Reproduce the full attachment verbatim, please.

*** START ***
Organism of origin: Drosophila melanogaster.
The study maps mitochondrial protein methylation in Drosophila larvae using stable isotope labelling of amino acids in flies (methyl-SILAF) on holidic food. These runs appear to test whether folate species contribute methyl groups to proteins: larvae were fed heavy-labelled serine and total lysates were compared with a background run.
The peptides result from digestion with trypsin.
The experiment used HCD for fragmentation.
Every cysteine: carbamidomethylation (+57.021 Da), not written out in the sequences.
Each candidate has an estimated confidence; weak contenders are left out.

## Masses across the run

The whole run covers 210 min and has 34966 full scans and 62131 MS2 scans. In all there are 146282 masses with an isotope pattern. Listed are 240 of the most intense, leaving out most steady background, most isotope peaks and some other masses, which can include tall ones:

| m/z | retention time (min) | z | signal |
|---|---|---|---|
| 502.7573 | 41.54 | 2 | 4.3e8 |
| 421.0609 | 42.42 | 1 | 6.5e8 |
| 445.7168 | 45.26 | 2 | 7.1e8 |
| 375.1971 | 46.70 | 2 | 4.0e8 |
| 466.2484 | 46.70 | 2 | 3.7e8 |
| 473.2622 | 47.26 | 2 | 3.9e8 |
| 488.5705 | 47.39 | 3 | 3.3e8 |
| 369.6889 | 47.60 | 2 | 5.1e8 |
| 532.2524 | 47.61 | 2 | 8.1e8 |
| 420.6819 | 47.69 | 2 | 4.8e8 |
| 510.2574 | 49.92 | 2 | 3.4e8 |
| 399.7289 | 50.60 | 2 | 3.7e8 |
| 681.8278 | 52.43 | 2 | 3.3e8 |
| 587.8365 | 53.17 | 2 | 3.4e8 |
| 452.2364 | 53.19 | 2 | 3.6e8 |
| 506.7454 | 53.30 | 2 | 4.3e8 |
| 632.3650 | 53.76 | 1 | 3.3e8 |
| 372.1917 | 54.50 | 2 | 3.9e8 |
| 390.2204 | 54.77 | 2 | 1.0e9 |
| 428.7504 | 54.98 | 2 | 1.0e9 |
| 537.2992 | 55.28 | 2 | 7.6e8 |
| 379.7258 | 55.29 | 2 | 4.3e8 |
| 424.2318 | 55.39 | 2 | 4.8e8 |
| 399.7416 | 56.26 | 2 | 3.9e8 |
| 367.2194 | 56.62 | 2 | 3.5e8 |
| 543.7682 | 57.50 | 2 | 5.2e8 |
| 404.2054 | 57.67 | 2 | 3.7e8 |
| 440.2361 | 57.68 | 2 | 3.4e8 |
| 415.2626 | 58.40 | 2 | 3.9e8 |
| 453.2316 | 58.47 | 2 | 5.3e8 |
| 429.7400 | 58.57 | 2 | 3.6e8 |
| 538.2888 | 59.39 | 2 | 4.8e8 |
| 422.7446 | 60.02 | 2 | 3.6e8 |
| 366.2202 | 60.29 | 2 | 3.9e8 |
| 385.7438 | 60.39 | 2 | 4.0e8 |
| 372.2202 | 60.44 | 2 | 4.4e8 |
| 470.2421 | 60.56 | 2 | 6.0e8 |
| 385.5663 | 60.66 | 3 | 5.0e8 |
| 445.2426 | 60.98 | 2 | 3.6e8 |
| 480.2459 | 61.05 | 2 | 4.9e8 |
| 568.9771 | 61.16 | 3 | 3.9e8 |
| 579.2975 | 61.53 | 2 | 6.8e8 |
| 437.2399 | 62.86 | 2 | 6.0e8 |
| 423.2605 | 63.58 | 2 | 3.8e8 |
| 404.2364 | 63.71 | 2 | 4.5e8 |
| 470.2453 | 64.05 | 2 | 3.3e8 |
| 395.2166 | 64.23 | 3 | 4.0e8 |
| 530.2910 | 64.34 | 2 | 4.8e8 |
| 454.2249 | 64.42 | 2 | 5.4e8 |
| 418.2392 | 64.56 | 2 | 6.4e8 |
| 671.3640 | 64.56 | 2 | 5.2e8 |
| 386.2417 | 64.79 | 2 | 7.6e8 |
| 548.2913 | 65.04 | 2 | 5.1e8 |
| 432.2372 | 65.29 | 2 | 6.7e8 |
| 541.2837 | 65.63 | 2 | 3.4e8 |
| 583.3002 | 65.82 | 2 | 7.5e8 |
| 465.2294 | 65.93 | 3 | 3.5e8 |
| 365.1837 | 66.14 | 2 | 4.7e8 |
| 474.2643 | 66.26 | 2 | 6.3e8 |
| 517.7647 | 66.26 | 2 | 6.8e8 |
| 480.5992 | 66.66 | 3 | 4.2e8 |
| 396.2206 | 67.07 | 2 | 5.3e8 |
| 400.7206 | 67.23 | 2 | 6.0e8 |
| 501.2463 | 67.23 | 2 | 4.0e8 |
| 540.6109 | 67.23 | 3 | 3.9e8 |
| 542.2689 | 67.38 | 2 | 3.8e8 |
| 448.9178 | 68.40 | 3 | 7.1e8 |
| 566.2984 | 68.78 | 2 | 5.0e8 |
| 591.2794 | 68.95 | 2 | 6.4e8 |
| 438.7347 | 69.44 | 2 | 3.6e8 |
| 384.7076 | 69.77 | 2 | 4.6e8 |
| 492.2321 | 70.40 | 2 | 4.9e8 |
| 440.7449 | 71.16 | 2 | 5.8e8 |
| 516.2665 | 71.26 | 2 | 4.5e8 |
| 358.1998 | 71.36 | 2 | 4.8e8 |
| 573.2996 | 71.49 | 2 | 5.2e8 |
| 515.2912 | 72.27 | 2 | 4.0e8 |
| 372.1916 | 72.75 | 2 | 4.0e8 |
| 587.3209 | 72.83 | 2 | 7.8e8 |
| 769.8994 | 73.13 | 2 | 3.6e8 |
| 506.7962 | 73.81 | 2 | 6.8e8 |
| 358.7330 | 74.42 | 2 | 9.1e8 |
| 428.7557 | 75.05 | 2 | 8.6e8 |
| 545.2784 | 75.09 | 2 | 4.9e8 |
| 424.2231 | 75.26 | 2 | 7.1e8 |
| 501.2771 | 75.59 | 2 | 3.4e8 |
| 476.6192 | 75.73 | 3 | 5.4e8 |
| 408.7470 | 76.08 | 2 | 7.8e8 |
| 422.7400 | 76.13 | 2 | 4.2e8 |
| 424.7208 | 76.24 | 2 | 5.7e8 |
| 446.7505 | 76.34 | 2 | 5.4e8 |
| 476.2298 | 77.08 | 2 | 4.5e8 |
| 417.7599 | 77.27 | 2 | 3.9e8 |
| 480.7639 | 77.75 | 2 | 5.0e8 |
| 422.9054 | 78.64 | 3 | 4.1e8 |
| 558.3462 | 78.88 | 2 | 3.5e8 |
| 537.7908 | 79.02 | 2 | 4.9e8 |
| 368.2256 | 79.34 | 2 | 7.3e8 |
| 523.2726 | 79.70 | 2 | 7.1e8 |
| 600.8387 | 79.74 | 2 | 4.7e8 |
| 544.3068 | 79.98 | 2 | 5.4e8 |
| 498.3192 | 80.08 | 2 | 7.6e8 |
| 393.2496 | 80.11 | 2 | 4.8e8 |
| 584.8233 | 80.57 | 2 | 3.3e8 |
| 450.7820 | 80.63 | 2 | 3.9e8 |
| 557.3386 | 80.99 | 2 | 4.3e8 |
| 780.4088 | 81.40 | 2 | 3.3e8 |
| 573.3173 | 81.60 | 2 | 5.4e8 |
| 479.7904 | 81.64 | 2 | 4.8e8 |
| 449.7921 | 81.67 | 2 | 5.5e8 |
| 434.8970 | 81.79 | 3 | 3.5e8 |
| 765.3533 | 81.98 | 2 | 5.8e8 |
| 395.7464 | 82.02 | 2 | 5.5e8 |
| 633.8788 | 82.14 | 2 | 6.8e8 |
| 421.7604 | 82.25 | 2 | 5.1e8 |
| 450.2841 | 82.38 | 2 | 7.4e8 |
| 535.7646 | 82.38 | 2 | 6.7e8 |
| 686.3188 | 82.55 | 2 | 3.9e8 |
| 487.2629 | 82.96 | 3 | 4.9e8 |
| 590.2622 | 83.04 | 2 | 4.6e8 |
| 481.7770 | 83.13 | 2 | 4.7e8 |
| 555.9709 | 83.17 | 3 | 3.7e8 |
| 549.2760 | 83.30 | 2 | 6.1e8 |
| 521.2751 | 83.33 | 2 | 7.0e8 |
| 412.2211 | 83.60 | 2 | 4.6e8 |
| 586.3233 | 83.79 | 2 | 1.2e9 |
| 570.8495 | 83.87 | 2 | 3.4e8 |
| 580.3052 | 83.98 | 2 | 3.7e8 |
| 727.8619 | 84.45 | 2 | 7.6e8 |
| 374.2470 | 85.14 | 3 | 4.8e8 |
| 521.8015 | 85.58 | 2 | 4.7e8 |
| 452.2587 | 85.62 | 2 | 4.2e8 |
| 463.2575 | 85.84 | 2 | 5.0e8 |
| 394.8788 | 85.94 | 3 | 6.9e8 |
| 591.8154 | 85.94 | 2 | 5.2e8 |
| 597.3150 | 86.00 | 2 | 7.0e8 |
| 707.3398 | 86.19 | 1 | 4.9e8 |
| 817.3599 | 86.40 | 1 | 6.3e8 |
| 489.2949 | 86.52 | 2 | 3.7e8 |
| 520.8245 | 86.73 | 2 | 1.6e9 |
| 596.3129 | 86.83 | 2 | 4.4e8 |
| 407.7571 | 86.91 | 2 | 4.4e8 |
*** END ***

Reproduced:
Organism of origin: Drosophila melanogaster.
The study maps mitochondrial protein methylation in Drosophila larvae using stable isotope labelling of amino acids in flies (methyl-SILAF) on holidic food. These runs appear to test whether folate species contribute methyl groups to proteins: larvae were fed heavy-labelled serine and total lysates were compared with a background run.
The peptides result from digestion with trypsin.
The experiment used HCD for fragmentation.
Every cysteine: carbamidomethylation (+57.021 Da), not written out in the sequences.
Each candidate has an estimated confidence; weak contenders are left out.

## Masses across the run

The whole run covers 210 min and has 34966 full scans and 62131 MS2 scans. In all there are 146282 masses with an isotope pattern. Listed are 240 of the most intense, leaving out most steady background, most isotope peaks and some other masses, which can include tall ones:

| m/z | retention time (min) | z | signal |
|---|---|---|---|
| 502.7573 | 41.54 | 2 | 4.3e8 |
| 421.0609 | 42.42 | 1 | 6.5e8 |
| 445.7168 | 45.26 | 2 | 7.1e8 |
| 375.1971 | 46.70 | 2 | 4.0e8 |
| 466.2484 | 46.70 | 2 | 3.7e8 |
| 473.2622 | 47.26 | 2 | 3.9e8 |
| 488.5705 | 47.39 | 3 | 3.3e8 |
| 369.6889 | 47.60 | 2 | 5.1e8 |
| 532.2524 | 47.61 | 2 | 8.1e8 |
| 420.6819 | 47.69 | 2 | 4.8e8 |
| 510.2574 | 49.92 | 2 | 3.4e8 |
| 399.7289 | 50.60 | 2 | 3.7e8 |
| 681.8278 | 52.43 | 2 | 3.3e8 |
| 587.8365 | 53.17 | 2 | 3.4e8 |
| 452.2364 | 53.19 | 2 | 3.6e8 |
| 506.7454 | 53.30 | 2 | 4.3e8 |
| 632.3650 | 53.76 | 1 | 3.3e8 |
| 372.1917 | 54.50 | 2 | 3.9e8 |
| 390.2204 | 54.77 | 2 | 1.0e9 |
| 428.7504 | 54.98 | 2 | 1.0e9 |
| 537.2992 | 55.28 | 2 | 7.6e8 |
| 379.7258 | 55.29 | 2 | 4.3e8 |
| 424.2318 | 55.39 | 2 | 4.8e8 |
| 399.7416 | 56.26 | 2 | 3.9e8 |
| 367.2194 | 56.62 | 2 | 3.5e8 |
| 543.7682 | 57.50 | 2 | 5.2e8 |
| 404.2054 | 57.67 | 2 | 3.7e8 |
| 440.2361 | 57.68 | 2 | 3.4e8 |
| 415.2626 | 58.40 | 2 | 3.9e8 |
| 453.2316 | 58.47 | 2 | 5.3e8 |
| 429.7400 | 58.57 | 2 | 3.6e8 |
| 538.2888 | 59.39 | 2 | 4.8e8 |
| 422.7446 | 60.02 | 2 | 3.6e8 |
| 366.2202 | 60.29 | 2 | 3.9e8 |
| 385.7438 | 60.39 | 2 | 4.0e8 |
| 372.2202 | 60.44 | 2 | 4.4e8 |
| 470.2421 | 60.56 | 2 | 6.0e8 |
| 385.5663 | 60.66 | 3 | 5.0e8 |
| 445.2426 | 60.98 | 2 | 3.6e8 |
| 480.2459 | 61.05 | 2 | 4.9e8 |
| 568.9771 | 61.16 | 3 | 3.9e8 |
| 579.2975 | 61.53 | 2 | 6.8e8 |
| 437.2399 | 62.86 | 2 | 6.0e8 |
| 423.2605 | 63.58 | 2 | 3.8e8 |
| 404.2364 | 63.71 | 2 | 4.5e8 |
| 470.2453 | 64.05 | 2 | 3.3e8 |
| 395.2166 | 64.23 | 3 | 4.0e8 |
| 530.2910 | 64.34 | 2 | 4.8e8 |
| 454.2249 | 64.42 | 2 | 5.4e8 |
| 418.2392 | 64.56 | 2 | 6.4e8 |
| 671.3640 | 64.56 | 2 | 5.2e8 |
| 386.2417 | 64.79 | 2 | 7.6e8 |
| 548.2913 | 65.04 | 2 | 5.1e8 |
| 432.2372 | 65.29 | 2 | 6.7e8 |
| 541.2837 | 65.63 | 2 | 3.4e8 |
| 583.3002 | 65.82 | 2 | 7.5e8 |
| 465.2294 | 65.93 | 3 | 3.5e8 |
| 365.1837 | 66.14 | 2 | 4.7e8 |
| 474.2643 | 66.26 | 2 | 6.3e8 |
| 517.7647 | 66.26 | 2 | 6.8e8 |
| 480.5992 | 66.66 | 3 | 4.2e8 |
| 396.2206 | 67.07 | 2 | 5.3e8 |
| 400.7206 | 67.23 | 2 | 6.0e8 |
| 501.2463 | 67.23 | 2 | 4.0e8 |
| 540.6109 | 67.23 | 3 | 3.9e8 |
| 542.2689 | 67.38 | 2 | 3.8e8 |
| 448.9178 | 68.40 | 3 | 7.1e8 |
| 566.2984 | 68.78 | 2 | 5.0e8 |
| 591.2794 | 68.95 | 2 | 6.4e8 |
| 438.7347 | 69.44 | 2 | 3.6e8 |
| 384.7076 | 69.77 | 2 | 4.6e8 |
| 492.2321 | 70.40 | 2 | 4.9e8 |
| 440.7449 | 71.16 | 2 | 5.8e8 |
| 516.2665 | 71.26 | 2 | 4.5e8 |
| 358.1998 | 71.36 | 2 | 4.8e8 |
| 573.2996 | 71.49 | 2 | 5.2e8 |
| 515.2912 | 72.27 | 2 | 4.0e8 |
| 372.1916 | 72.75 | 2 | 4.0e8 |
| 587.3209 | 72.83 | 2 | 7.8e8 |
| 769.8994 | 73.13 | 2 | 3.6e8 |
| 506.7962 | 73.81 | 2 | 6.8e8 |
| 358.7330 | 74.42 | 2 | 9.1e8 |
| 428.7557 | 75.05 | 2 | 8.6e8 |
| 545.2784 | 75.09 | 2 | 4.9e8 |
| 424.2231 | 75.26 | 2 | 7.1e8 |
| 501.2771 | 75.59 | 2 | 3.4e8 |
| 476.6192 | 75.73 | 3 | 5.4e8 |
| 408.7470 | 76.08 | 2 | 7.8e8 |
| 422.7400 | 76.13 | 2 | 4.2e8 |
| 424.7208 | 76.24 | 2 | 5.7e8 |
| 446.7505 | 76.34 | 2 | 5.4e8 |
| 476.2298 | 77.08 | 2 | 4.5e8 |
| 417.7599 | 77.27 | 2 | 3.9e8 |
| 480.7639 | 77.75 | 2 | 5.0e8 |
| 422.9054 | 78.64 | 3 | 4.1e8 |
| 558.3462 | 78.88 | 2 | 3.5e8 |
| 537.7908 | 79.02 | 2 | 4.9e8 |
| 368.2256 | 79.34 | 2 | 7.3e8 |
| 523.2726 | 79.70 | 2 | 7.1e8 |
| 600.8387 | 79.74 | 2 | 4.7e8 |
| 544.3068 | 79.98 | 2 | 5.4e8 |
| 498.3192 | 80.08 | 2 | 7.6e8 |
| 393.2496 | 80.11 | 2 | 4.8e8 |
| 584.8233 | 80.57 | 2 | 3.3e8 |
| 450.7820 | 80.63 | 2 | 3.9e8 |
| 557.3386 | 80.99 | 2 | 4.3e8 |
| 780.4088 | 81.40 | 2 | 3.3e8 |
| 573.3173 | 81.60 | 2 | 5.4e8 |
| 479.7904 | 81.64 | 2 | 4.8e8 |
| 449.7921 | 81.67 | 2 | 5.5e8 |
| 434.8970 | 81.79 | 3 | 3.5e8 |
| 765.3533 | 81.98 | 2 | 5.8e8 |
| 395.7464 | 82.02 | 2 | 5.5e8 |
| 633.8788 | 82.14 | 2 | 6.8e8 |
| 421.7604 | 82.25 | 2 | 5.1e8 |
| 450.2841 | 82.38 | 2 | 7.4e8 |
| 535.7646 | 82.38 | 2 | 6.7e8 |
| 686.3188 | 82.55 | 2 | 3.9e8 |
| 487.2629 | 82.96 | 3 | 4.9e8 |
| 590.2622 | 83.04 | 2 | 4.6e8 |
| 481.7770 | 83.13 | 2 | 4.7e8 |
| 555.9709 | 83.17 | 3 | 3.7e8 |
| 549.2760 | 83.30 | 2 | 6.1e8 |
| 521.2751 | 83.33 | 2 | 7.0e8 |
| 412.2211 | 83.60 | 2 | 4.6e8 |
| 586.3233 | 83.79 | 2 | 1.2e9 |
| 570.8495 | 83.87 | 2 | 3.4e8 |
| 580.3052 | 83.98 | 2 | 3.7e8 |
| 727.8619 | 84.45 | 2 | 7.6e8 |
| 374.2470 | 85.14 | 3 | 4.8e8 |
| 521.8015 | 85.58 | 2 | 4.7e8 |
| 452.2587 | 85.62 | 2 | 4.2e8 |
| 463.2575 | 85.84 | 2 | 5.0e8 |
| 394.8788 | 85.94 | 3 | 6.9e8 |
| 591.8154 | 85.94 | 2 | 5.2e8 |
| 597.3150 | 86.00 | 2 | 7.0e8 |
| 707.3398 | 86.19 | 1 | 4.9e8 |
| 817.3599 | 86.40 | 1 | 6.3e8 |
| 489.2949 | 86.52 | 2 | 3.7e8 |
| 520.8245 | 86.73 | 2 | 1.6e9 |
| 596.3129 | 86.83 | 2 | 4.4e8 |
| 407.7571 | 86.91 | 2 | 4.4e8 |